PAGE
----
Notice I said “a problem,” as there are many that go far beyond that which I’m interested in addressing right now. I wasn’t planning on blogging right now. In fact my original plan for the evening involved the “hacking” of my race t-shirt for tomorrow’s San Jose Rock n Roll 5K. Although I usually find it a fun and stress-relieving part of the process of preparing for a 5K, I’ve decided not to do said hacking this time. Mostly because I’m pissed off.
I’ve actually been pissed off about organized races since April, when me and a couple of friends walked The Great Race 2014 sponsored by the Los Gatos Rotary. What pissed me off about that race is that as I was walking the 4 miles of uphill/downhill terrain, with a growing blister on my foot in my Wonder Woman tutu, I shared with my friends how it was a very personal goal to do these races, to show up and be a person of size amongst the hundreds of other “average” and “athletic” participants. And that although I’d done a handful of other organized races, this was the first “timed” race and the first time my name would be recorded amongst all the others, publicly on the race website. I was lagging quite a bit at the end and one of my friends, in her kind wisdom, called ahead to the finish line where another friend was waiting and she convinced them to keep the finish line up and the clock on just for me. A few days later when I visited the race website for times, this is what I found.
Now I can tell you that the clock read 1:46:27 and I was the 985th person to cross the finish line that day. All of which I’m incredibly proud of, because I could have chosen to be home on my couch, but I didn’t. Instead I actively chose to participate in a public organized activity that publicly supports health and well-being, and yet actively participates in size discrimination.
One of the things I’ve become known for is “hacking” race t-shirts so they actually fit me. I shouldn’t have to do this, but I’ve chosen to because I want to be a part of the event; “fit in” so to speak. I’ve yet to encounter an organized race that offers a t-shirt larger than a 2XL. Again, what this says to me, is that they don’t want to make people who are larger than a 2x feel welcome to participate in their event that is all about health and well-being. It’s the very ugly, yet not said out loud statement of “damn girl, you need to exercise but we don’t want to watch you doing it.” That is bullshit double talk, cause they will take my money to participate, but they won’t accommodate my need for a 3XL t-shirt.
Let me paint you a picture of tonite’s adventure picking up our race #s for tomorrow. I waited to go with my friend Kim to pick up our #s because she has been very kind enough to keep me company during the 5K even though she is running the 1/2 marathon on Sunday. She’s amazing by the way!! So anyway, we went at 5pm after she got off work, which meant traffic and we had to go to the convention center downtown San Jose because this particular race makes you pick up your race #s at the “Health and Fitness Expo” which was closing at 6pm. We finally found parking and made our way up to check in. The lines were long. After getting our race #s and t-shirts, they forced us to walk through the entire rest of the convention center floor through the “Health and Fitness Expo.” This was not fun. We were both hot, tired, hungry, and grouchy. In hind sight however, I kinda wish I had felt up to a little activism. If I’d gone earlier in the day and had to walk through every single vendor both selling nothing that would even remotely fit me, I pretty much would have made my presence known and I may have even gotten a personal escort through a quicker exit. I would have liked to share my thoughts with each vender about how I can’t find work-out gear that is both comfortable and functional. That I often have to “hack” clothing to make it functional enough for a good work-out or I have to shop online for “special” sizes, none of which any of these vendors would carry. And why not? They are after all at a “Health and Fitness Expo” and I imagine that many of those companies spend a great deal of money on advertising targeted at people my size about how wonderful the world is when we work-out and are healthier. News Flash Biotches…I’m already perfectly healthy and fit! You just have a problem with the size of my healthy and fit body!!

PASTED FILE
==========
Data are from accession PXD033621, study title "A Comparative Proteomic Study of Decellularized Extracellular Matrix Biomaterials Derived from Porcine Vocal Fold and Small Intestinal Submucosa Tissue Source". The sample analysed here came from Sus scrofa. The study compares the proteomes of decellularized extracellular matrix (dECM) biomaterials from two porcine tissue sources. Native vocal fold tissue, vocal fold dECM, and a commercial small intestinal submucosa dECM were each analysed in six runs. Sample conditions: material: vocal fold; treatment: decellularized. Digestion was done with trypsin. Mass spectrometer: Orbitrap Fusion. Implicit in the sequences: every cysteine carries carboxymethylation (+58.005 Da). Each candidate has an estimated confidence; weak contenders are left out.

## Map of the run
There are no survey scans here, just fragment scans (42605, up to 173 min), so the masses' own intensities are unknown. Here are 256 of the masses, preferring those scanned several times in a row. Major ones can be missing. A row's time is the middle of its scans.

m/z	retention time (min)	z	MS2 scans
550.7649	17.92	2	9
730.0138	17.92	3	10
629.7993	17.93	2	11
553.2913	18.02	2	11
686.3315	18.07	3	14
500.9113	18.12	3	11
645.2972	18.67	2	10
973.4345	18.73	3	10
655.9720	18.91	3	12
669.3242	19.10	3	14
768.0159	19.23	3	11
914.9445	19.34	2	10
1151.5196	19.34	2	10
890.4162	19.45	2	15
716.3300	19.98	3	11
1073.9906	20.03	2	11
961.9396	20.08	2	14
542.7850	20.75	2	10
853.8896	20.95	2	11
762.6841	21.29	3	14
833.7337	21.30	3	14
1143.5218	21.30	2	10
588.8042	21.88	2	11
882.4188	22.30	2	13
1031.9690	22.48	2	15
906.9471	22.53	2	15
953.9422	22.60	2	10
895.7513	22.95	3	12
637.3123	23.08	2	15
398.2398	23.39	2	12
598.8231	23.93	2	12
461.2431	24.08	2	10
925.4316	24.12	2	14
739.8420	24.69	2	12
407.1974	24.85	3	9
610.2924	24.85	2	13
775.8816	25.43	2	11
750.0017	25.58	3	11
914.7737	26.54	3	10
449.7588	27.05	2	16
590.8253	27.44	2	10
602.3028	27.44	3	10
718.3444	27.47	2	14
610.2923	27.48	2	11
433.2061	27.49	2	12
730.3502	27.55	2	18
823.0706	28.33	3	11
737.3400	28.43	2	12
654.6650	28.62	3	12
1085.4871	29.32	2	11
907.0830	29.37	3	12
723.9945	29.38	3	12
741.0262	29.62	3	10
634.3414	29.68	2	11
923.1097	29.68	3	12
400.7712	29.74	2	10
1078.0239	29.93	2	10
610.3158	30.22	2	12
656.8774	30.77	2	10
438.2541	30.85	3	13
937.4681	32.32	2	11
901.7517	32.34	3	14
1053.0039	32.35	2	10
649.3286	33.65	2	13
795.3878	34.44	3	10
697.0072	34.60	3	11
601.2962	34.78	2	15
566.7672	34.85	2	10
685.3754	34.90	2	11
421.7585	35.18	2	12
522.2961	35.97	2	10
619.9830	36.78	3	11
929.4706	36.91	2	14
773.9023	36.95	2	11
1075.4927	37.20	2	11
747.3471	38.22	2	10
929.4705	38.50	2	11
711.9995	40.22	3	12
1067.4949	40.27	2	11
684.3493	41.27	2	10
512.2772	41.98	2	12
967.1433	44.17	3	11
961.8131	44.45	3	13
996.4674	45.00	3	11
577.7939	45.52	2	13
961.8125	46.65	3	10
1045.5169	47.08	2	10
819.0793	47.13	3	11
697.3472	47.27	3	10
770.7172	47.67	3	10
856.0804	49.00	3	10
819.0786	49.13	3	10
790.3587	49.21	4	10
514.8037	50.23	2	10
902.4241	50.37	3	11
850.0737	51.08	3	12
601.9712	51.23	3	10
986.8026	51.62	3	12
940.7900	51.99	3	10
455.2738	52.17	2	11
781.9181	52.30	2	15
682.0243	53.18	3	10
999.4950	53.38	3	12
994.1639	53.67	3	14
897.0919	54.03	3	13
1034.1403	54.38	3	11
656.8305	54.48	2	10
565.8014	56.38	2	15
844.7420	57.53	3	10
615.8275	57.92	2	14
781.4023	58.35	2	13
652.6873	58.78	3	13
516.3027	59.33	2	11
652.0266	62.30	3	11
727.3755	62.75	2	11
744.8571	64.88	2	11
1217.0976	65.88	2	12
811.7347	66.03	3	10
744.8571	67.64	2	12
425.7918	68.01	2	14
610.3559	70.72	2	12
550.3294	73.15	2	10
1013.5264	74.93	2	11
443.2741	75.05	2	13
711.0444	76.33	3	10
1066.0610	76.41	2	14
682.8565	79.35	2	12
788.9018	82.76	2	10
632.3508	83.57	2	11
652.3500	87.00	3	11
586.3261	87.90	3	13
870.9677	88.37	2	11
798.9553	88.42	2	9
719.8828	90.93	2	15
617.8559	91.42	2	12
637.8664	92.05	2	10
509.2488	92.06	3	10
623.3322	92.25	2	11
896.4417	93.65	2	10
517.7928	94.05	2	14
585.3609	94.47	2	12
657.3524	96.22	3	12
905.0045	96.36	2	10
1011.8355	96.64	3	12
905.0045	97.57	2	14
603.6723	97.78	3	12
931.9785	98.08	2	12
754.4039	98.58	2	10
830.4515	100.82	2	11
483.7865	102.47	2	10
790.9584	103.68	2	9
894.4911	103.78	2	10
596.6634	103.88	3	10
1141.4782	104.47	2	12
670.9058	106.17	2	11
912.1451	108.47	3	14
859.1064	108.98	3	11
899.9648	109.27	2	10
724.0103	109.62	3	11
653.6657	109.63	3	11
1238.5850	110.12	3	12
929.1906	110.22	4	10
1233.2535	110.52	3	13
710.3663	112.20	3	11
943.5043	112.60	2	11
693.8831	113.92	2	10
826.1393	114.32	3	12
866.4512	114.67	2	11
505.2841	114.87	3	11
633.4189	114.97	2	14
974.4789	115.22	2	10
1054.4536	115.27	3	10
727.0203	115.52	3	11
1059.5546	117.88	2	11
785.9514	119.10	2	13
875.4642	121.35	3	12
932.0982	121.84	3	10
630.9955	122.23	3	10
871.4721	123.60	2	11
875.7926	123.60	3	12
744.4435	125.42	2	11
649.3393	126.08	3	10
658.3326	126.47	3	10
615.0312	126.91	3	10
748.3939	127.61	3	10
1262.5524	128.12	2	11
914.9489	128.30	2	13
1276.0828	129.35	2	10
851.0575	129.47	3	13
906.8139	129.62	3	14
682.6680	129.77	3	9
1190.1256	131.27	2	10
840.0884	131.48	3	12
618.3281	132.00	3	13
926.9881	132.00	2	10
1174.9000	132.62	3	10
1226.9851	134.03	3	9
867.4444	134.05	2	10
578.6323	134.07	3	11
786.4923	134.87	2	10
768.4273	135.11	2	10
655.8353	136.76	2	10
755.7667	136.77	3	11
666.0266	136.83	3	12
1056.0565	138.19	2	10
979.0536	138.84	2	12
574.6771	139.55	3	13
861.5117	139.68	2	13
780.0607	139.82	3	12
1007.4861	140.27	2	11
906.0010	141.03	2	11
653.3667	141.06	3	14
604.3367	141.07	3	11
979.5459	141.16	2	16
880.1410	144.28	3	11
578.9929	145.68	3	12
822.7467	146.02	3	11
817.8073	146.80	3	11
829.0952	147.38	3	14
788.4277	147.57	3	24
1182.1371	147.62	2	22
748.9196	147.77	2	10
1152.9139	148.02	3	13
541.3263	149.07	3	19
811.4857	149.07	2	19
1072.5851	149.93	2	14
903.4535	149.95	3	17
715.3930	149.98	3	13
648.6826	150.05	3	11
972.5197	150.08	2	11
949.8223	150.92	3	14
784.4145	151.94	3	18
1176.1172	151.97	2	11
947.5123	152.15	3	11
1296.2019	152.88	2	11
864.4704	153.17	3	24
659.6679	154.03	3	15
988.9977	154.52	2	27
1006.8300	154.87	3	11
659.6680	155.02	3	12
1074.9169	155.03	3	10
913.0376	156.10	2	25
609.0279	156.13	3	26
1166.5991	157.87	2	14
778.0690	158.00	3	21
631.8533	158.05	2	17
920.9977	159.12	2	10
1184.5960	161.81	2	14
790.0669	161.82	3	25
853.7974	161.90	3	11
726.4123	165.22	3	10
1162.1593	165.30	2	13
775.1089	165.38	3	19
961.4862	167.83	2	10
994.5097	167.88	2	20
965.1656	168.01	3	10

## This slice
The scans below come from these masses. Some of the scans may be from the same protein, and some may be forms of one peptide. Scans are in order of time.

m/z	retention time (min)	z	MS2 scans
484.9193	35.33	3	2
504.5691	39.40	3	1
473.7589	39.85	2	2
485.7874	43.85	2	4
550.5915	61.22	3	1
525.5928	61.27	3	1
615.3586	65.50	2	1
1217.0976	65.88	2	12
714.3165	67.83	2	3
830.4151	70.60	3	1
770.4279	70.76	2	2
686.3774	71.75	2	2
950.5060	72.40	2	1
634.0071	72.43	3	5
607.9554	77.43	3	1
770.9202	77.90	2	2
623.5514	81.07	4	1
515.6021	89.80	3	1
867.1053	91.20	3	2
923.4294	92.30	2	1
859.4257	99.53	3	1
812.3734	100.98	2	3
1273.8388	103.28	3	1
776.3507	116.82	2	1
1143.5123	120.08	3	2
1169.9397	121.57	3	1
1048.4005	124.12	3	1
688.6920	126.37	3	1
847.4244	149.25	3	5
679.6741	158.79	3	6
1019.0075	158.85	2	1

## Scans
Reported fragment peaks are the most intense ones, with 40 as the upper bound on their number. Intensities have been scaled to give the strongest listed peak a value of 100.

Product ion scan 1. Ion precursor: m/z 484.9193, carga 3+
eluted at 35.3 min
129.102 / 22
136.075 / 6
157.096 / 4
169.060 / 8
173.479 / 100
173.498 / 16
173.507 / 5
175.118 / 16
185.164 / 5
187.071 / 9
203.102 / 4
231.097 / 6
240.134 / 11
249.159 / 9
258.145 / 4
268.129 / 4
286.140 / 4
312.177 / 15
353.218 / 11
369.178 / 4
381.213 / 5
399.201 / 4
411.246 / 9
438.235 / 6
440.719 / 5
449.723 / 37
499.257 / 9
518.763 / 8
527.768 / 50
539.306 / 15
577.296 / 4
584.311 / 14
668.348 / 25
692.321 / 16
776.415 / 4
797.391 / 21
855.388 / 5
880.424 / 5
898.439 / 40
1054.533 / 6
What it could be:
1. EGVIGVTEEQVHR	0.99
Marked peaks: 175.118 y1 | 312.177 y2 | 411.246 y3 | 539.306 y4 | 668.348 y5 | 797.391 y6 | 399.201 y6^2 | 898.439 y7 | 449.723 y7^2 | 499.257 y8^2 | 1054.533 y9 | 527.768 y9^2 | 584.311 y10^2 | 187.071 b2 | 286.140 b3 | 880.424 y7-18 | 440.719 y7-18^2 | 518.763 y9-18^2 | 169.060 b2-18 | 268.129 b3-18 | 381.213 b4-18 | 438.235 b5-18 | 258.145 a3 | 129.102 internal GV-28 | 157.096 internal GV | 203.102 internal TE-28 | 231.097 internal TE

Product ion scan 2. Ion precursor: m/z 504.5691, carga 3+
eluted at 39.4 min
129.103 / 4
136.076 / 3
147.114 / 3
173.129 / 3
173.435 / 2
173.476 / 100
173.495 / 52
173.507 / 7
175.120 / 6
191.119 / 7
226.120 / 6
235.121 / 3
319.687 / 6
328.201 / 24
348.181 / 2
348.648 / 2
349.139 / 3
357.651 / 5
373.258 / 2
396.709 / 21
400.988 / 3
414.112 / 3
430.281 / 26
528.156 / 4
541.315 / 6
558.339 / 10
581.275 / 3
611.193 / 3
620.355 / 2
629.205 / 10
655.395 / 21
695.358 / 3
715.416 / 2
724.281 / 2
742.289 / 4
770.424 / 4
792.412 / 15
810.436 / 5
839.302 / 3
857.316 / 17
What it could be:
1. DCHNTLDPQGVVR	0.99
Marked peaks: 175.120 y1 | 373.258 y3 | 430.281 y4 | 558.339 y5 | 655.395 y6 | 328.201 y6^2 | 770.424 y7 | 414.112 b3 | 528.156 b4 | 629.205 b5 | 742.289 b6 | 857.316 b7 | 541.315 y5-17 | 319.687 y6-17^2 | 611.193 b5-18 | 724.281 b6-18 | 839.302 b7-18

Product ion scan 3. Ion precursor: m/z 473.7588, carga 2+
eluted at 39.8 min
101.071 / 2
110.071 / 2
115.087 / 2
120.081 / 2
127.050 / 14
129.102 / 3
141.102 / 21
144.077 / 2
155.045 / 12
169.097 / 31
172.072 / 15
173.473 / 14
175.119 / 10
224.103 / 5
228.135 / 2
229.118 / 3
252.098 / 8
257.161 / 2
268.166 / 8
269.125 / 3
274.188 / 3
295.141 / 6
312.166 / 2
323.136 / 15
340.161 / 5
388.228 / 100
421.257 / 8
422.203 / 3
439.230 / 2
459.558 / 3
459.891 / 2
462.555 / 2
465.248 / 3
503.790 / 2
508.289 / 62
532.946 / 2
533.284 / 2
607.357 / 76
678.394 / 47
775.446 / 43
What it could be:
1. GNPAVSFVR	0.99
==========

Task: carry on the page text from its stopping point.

So, I’m not hacking the shirt. I’m not gonna wear their gear. I won’t take pictures in it and say “look mom…I did the walk and got the t-shirt.” EF! the t-shirt and EF! them. I will take pictures, because really…when don’t I?
You might read this and think I’m being just a little bit ridiculous or over sensitive. You might believe that organizers of these public races don’t go out of their way to make larger people feel unwelcome at their event. You might even take the side that they can’t possibly accommodate people of all clothing sizes because their event costs would be higher. That’s fine, we don’t have to agree. But I’ll leave you with the thought that based solely on the data gathered from my registration form, which included gender, age, and t-shirt size, they estimated my 5K completion time to be 2:15:00. Tell me there’s not some bias in that formula.
I’ll see you at the finish line more than an hour earlier than that!
Here are some pics from previous organized races.